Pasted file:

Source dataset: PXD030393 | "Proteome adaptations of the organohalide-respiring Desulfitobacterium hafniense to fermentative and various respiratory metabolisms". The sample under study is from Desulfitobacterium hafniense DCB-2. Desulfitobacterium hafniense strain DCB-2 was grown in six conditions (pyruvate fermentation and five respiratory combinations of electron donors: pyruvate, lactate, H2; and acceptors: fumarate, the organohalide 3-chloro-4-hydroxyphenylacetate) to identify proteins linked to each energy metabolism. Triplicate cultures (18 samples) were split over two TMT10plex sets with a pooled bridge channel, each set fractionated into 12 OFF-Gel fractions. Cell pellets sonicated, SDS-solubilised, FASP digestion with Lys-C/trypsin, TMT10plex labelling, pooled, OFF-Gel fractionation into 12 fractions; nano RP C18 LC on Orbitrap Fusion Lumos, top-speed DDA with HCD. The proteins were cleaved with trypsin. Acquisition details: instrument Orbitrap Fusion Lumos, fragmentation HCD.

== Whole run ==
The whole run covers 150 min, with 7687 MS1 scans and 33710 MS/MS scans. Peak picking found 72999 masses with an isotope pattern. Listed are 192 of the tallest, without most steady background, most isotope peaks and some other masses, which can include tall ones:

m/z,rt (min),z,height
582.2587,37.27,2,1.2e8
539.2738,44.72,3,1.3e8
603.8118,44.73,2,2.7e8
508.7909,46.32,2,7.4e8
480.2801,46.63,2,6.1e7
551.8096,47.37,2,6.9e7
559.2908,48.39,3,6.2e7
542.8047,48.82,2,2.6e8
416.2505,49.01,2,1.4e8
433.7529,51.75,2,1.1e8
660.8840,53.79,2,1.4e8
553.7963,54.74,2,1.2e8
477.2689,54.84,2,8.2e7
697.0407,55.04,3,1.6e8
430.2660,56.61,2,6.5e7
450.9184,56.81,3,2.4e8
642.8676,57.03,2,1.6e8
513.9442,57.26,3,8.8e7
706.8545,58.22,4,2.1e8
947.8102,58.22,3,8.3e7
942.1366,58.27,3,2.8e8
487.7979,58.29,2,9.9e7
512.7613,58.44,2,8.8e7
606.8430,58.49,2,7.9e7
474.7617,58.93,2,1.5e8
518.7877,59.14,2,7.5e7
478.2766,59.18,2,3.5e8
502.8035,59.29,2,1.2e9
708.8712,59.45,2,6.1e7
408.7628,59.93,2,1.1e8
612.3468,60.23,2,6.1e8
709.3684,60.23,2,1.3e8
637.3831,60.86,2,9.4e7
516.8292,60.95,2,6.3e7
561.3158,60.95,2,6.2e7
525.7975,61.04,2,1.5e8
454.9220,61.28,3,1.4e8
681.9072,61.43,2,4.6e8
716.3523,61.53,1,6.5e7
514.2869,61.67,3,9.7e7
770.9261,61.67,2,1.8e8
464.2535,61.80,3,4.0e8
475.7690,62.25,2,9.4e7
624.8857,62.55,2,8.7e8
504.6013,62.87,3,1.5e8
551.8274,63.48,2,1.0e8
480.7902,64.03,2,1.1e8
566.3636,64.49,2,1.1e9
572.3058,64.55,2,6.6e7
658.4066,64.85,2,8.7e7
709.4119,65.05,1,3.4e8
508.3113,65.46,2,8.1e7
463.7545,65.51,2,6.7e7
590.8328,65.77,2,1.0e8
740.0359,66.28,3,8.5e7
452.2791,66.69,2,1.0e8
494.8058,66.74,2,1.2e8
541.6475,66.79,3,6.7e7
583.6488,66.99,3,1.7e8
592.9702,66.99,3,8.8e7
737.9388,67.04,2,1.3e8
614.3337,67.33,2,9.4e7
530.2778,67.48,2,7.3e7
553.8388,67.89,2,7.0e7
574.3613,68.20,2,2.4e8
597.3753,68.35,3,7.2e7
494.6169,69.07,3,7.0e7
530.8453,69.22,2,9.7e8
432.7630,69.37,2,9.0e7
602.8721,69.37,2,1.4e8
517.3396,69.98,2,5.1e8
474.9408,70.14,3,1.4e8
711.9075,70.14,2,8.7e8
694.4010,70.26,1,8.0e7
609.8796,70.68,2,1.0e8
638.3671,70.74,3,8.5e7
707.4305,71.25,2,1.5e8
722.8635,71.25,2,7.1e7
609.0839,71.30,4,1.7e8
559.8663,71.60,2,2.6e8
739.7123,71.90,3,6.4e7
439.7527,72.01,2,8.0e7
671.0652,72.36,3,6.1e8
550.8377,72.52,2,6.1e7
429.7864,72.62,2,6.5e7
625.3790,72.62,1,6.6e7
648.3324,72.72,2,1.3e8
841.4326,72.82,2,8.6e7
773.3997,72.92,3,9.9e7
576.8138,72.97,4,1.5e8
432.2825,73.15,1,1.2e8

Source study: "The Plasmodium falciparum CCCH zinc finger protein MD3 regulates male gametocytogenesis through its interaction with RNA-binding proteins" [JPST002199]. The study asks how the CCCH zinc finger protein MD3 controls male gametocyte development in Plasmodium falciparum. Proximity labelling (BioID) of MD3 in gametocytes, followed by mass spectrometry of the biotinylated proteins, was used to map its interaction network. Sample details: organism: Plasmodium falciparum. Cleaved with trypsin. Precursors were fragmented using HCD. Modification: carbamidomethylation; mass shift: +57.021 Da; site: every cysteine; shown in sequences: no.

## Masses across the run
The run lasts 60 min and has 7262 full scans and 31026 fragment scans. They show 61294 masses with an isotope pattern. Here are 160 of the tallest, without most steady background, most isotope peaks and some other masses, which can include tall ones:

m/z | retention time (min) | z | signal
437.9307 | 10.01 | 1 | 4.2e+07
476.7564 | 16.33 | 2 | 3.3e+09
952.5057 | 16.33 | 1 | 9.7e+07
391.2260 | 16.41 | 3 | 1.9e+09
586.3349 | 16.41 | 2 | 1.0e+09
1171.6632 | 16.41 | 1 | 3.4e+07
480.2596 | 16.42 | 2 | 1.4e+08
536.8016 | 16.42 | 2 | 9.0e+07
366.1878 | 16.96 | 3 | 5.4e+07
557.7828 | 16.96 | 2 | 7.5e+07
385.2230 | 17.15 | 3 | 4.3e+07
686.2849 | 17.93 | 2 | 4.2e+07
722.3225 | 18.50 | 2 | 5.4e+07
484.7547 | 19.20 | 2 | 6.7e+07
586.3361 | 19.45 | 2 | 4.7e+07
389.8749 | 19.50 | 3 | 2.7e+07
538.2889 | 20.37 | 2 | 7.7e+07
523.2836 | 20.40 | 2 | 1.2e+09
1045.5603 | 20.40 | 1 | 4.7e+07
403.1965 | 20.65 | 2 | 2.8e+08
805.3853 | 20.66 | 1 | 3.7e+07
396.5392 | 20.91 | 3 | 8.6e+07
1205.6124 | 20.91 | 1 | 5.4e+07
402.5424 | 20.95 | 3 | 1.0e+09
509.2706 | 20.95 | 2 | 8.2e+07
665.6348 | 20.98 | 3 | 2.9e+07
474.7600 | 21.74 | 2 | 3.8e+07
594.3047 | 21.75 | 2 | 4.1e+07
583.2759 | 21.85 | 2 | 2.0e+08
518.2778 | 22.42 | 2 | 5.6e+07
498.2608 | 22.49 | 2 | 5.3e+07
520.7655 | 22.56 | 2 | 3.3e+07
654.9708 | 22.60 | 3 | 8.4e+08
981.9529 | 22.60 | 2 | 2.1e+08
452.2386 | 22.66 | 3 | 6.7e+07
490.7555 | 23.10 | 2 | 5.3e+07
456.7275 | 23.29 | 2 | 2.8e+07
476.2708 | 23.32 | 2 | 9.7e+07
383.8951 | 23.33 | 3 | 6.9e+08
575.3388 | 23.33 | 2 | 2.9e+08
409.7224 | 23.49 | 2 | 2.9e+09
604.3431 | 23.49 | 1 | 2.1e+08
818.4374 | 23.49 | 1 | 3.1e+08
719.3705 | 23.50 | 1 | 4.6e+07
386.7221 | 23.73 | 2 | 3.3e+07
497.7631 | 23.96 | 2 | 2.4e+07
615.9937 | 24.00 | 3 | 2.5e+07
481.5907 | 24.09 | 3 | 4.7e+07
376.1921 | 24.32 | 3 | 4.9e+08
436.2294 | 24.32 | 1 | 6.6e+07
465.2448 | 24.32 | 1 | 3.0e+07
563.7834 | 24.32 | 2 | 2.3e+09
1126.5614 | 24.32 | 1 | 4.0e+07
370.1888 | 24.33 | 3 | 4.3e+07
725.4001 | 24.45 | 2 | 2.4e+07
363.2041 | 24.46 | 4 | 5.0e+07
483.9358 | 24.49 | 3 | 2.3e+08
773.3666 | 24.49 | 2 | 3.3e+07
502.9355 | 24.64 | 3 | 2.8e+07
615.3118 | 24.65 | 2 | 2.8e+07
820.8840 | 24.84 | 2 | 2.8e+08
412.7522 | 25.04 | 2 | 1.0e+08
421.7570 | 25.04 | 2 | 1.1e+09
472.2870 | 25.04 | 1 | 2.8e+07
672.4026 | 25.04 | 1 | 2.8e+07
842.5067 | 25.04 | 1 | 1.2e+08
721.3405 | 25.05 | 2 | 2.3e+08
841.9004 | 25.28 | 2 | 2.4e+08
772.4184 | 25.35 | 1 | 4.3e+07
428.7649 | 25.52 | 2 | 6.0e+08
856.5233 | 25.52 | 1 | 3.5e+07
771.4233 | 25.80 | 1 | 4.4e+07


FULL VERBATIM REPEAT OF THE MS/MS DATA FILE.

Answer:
Source dataset: PXD030393 | "Proteome adaptations of the organohalide-respiring Desulfitobacterium hafniense to fermentative and various respiratory metabolisms". The sample under study is from Desulfitobacterium hafniense DCB-2. Desulfitobacterium hafniense strain DCB-2 was grown in six conditions (pyruvate fermentation and five respiratory combinations of electron donors: pyruvate, lactate, H2; and acceptors: fumarate, the organohalide 3-chloro-4-hydroxyphenylacetate) to identify proteins linked to each energy metabolism. Triplicate cultures (18 samples) were split over two TMT10plex sets with a pooled bridge channel, each set fractionated into 12 OFF-Gel fractions. Cell pellets sonicated, SDS-solubilised, FASP digestion with Lys-C/trypsin, TMT10plex labelling, pooled, OFF-Gel fractionation into 12 fractions; nano RP C18 LC on Orbitrap Fusion Lumos, top-speed DDA with HCD. The proteins were cleaved with trypsin. Acquisition details: instrument Orbitrap Fusion Lumos, fragmentation HCD.

== Whole run ==
The whole run covers 150 min, with 7687 MS1 scans and 33710 MS/MS scans. Peak picking found 72999 masses with an isotope pattern. Listed are 192 of the tallest, without most steady background, most isotope peaks and some other masses, which can include tall ones:

m/z,rt (min),z,height
582.2587,37.27,2,1.2e8
539.2738,44.72,3,1.3e8
603.8118,44.73,2,2.7e8
508.7909,46.32,2,7.4e8
480.2801,46.63,2,6.1e7
551.8096,47.37,2,6.9e7
559.2908,48.39,3,6.2e7
542.8047,48.82,2,2.6e8
416.2505,49.01,2,1.4e8
433.7529,51.75,2,1.1e8
660.8840,53.79,2,1.4e8
553.7963,54.74,2,1.2e8
477.2689,54.84,2,8.2e7
697.0407,55.04,3,1.6e8
430.2660,56.61,2,6.5e7
450.9184,56.81,3,2.4e8
642.8676,57.03,2,1.6e8
513.9442,57.26,3,8.8e7
706.8545,58.22,4,2.1e8
947.8102,58.22,3,8.3e7
942.1366,58.27,3,2.8e8
487.7979,58.29,2,9.9e7
512.7613,58.44,2,8.8e7
606.8430,58.49,2,7.9e7
474.7617,58.93,2,1.5e8
518.7877,59.14,2,7.5e7
478.2766,59.18,2,3.5e8
502.8035,59.29,2,1.2e9
708.8712,59.45,2,6.1e7
408.7628,59.93,2,1.1e8
612.3468,60.23,2,6.1e8
709.3684,60.23,2,1.3e8
637.3831,60.86,2,9.4e7
516.8292,60.95,2,6.3e7
561.3158,60.95,2,6.2e7
525.7975,61.04,2,1.5e8
454.9220,61.28,3,1.4e8
681.9072,61.43,2,4.6e8
716.3523,61.53,1,6.5e7
514.2869,61.67,3,9.7e7
770.9261,61.67,2,1.8e8
464.2535,61.80,3,4.0e8
475.7690,62.25,2,9.4e7
624.8857,62.55,2,8.7e8
504.6013,62.87,3,1.5e8
551.8274,63.48,2,1.0e8
480.7902,64.03,2,1.1e8
566.3636,64.49,2,1.1e9
572.3058,64.55,2,6.6e7
658.4066,64.85,2,8.7e7
709.4119,65.05,1,3.4e8
508.3113,65.46,2,8.1e7
463.7545,65.51,2,6.7e7
590.8328,65.77,2,1.0e8
740.0359,66.28,3,8.5e7
452.2791,66.69,2,1.0e8
494.8058,66.74,2,1.2e8
541.6475,66.79,3,6.7e7
583.6488,66.99,3,1.7e8
592.9702,66.99,3,8.8e7
737.9388,67.04,2,1.3e8
614.3337,67.33,2,9.4e7
530.2778,67.48,2,7.3e7
553.8388,67.89,2,7.0e7
574.3613,68.20,2,2.4e8
597.3753,68.35,3,7.2e7
494.6169,69.07,3,7.0e7
530.8453,69.22,2,9.7e8
432.7630,69.37,2,9.0e7
602.8721,69.37,2,1.4e8
517.3396,69.98,2,5.1e8
474.9408,70.14,3,1.4e8
711.9075,70.14,2,8.7e8
694.4010,70.26,1,8.0e7
609.8796,70.68,2,1.0e8
638.3671,70.74,3,8.5e7
707.4305,71.25,2,1.5e8
722.8635,71.25,2,7.1e7
609.0839,71.30,4,1.7e8
559.8663,71.60,2,2.6e8
739.7123,71.90,3,6.4e7
439.7527,72.01,2,8.0e7
671.0652,72.36,3,6.1e8
550.8377,72.52,2,6.1e7
429.7864,72.62,2,6.5e7
625.3790,72.62,1,6.6e7
648.3324,72.72,2,1.3e8
841.4326,72.82,2,8.6e7
773.3997,72.92,3,9.9e7
576.8138,72.97,4,1.5e8
432.2825,73.15,1,1.2e8

Source study: "The Plasmodium falciparum CCCH zinc finger protein MD3 regulates male gametocytogenesis through its interaction with RNA-binding proteins" [JPST002199]. The study asks how the CCCH zinc finger protein MD3 controls male gametocyte development in Plasmodium falciparum. Proximity labelling (BioID) of MD3 in gametocytes, followed by mass spectrometry of the biotinylated proteins, was used to map its interaction network. Sample details: organism: Plasmodium falciparum. Cleaved with trypsin. Precursors were fragmented using HCD. Modification: carbamidomethylation; mass shift: +57.021 Da; site: every cysteine; shown in sequences: no.

## Masses across the run
The run lasts 60 min and has 7262 full scans and 31026 fragment scans. They show 61294 masses with an isotope pattern. Here are 160 of the tallest, without most steady background, most isotope peaks and some other masses, which can include tall ones:

m/z | retention time (min) | z | signal
437.9307 | 10.01 | 1 | 4.2e+07
476.7564 | 16.33 | 2 | 3.3e+09
952.5057 | 16.33 | 1 | 9.7e+07
391.2260 | 16.41 | 3 | 1.9e+09
586.3349 | 16.41 | 2 | 1.0e+09
1171.6632 | 16.41 | 1 | 3.4e+07
480.2596 | 16.42 | 2 | 1.4e+08
536.8016 | 16.42 | 2 | 9.0e+07
366.1878 | 16.96 | 3 | 5.4e+07
557.7828 | 16.96 | 2 | 7.5e+07
385.2230 | 17.15 | 3 | 4.3e+07
686.2849 | 17.93 | 2 | 4.2e+07
722.3225 | 18.50 | 2 | 5.4e+07
484.7547 | 19.20 | 2 | 6.7e+07
586.3361 | 19.45 | 2 | 4.7e+07
389.8749 | 19.50 | 3 | 2.7e+07
538.2889 | 20.37 | 2 | 7.7e+07
523.2836 | 20.40 | 2 | 1.2e+09
1045.5603 | 20.40 | 1 | 4.7e+07
403.1965 | 20.65 | 2 | 2.8e+08
805.3853 | 20.66 | 1 | 3.7e+07
396.5392 | 20.91 | 3 | 8.6e+07
1205.6124 | 20.91 | 1 | 5.4e+07
402.5424 | 20.95 | 3 | 1.0e+09
509.2706 | 20.95 | 2 | 8.2e+07
665.6348 | 20.98 | 3 | 2.9e+07
474.7600 | 21.74 | 2 | 3.8e+07
594.3047 | 21.75 | 2 | 4.1e+07
583.2759 | 21.85 | 2 | 2.0e+08
518.2778 | 22.42 | 2 | 5.6e+07
498.2608 | 22.49 | 2 | 5.3e+07
520.7655 | 22.56 | 2 | 3.3e+07
654.9708 | 22.60 | 3 | 8.4e+08
981.9529 | 22.60 | 2 | 2.1e+08
452.2386 | 22.66 | 3 | 6.7e+07
490.7555 | 23.10 | 2 | 5.3e+07
456.7275 | 23.29 | 2 | 2.8e+07
476.2708 | 23.32 | 2 | 9.7e+07
383.8951 | 23.33 | 3 | 6.9e+08
575.3388 | 23.33 | 2 | 2.9e+08
409.7224 | 23.49 | 2 | 2.9e+09
604.3431 | 23.49 | 1 | 2.1e+08
818.4374 | 23.49 | 1 | 3.1e+08
719.3705 | 23.50 | 1 | 4.6e+07
386.7221 | 23.73 | 2 | 3.3e+07
497.7631 | 23.96 | 2 | 2.4e+07
615.9937 | 24.00 | 3 | 2.5e+07
481.5907 | 24.09 | 3 | 4.7e+07
376.1921 | 24.32 | 3 | 4.9e+08
436.2294 | 24.32 | 1 | 6.6e+07
465.2448 | 24.32 | 1 | 3.0e+07
563.7834 | 24.32 | 2 | 2.3e+09
1126.5614 | 24.32 | 1 | 4.0e+07
370.1888 | 24.33 | 3 | 4.3e+07
725.4001 | 24.45 | 2 | 2.4e+07
363.2041 | 24.46 | 4 | 5.0e+07
483.9358 | 24.49 | 3 | 2.3e+08
773.3666 | 24.49 | 2 | 3.3e+07
502.9355 | 24.64 | 3 | 2.8e+07
615.3118 | 24.65 | 2 | 2.8e+07
820.8840 | 24.84 | 2 | 2.8e+08
412.7522 | 25.04 | 2 | 1.0e+08
421.7570 | 25.04 | 2 | 1.1e+09
472.2870 | 25.04 | 1 | 2.8e+07
672.4026 | 25.04 | 1 | 2.8e+07
842.5067 | 25.04 | 1 | 1.2e+08
721.3405 | 25.05 | 2 | 2.3e+08
841.9004 | 25.28 | 2 | 2.4e+08
772.4184 | 25.35 | 1 | 4.3e+07
428.7649 | 25.52 | 2 | 6.0e+08
856.5233 | 25.52 | 1 | 3.5e+07
771.4233 | 25.80 | 1 | 4.4e+07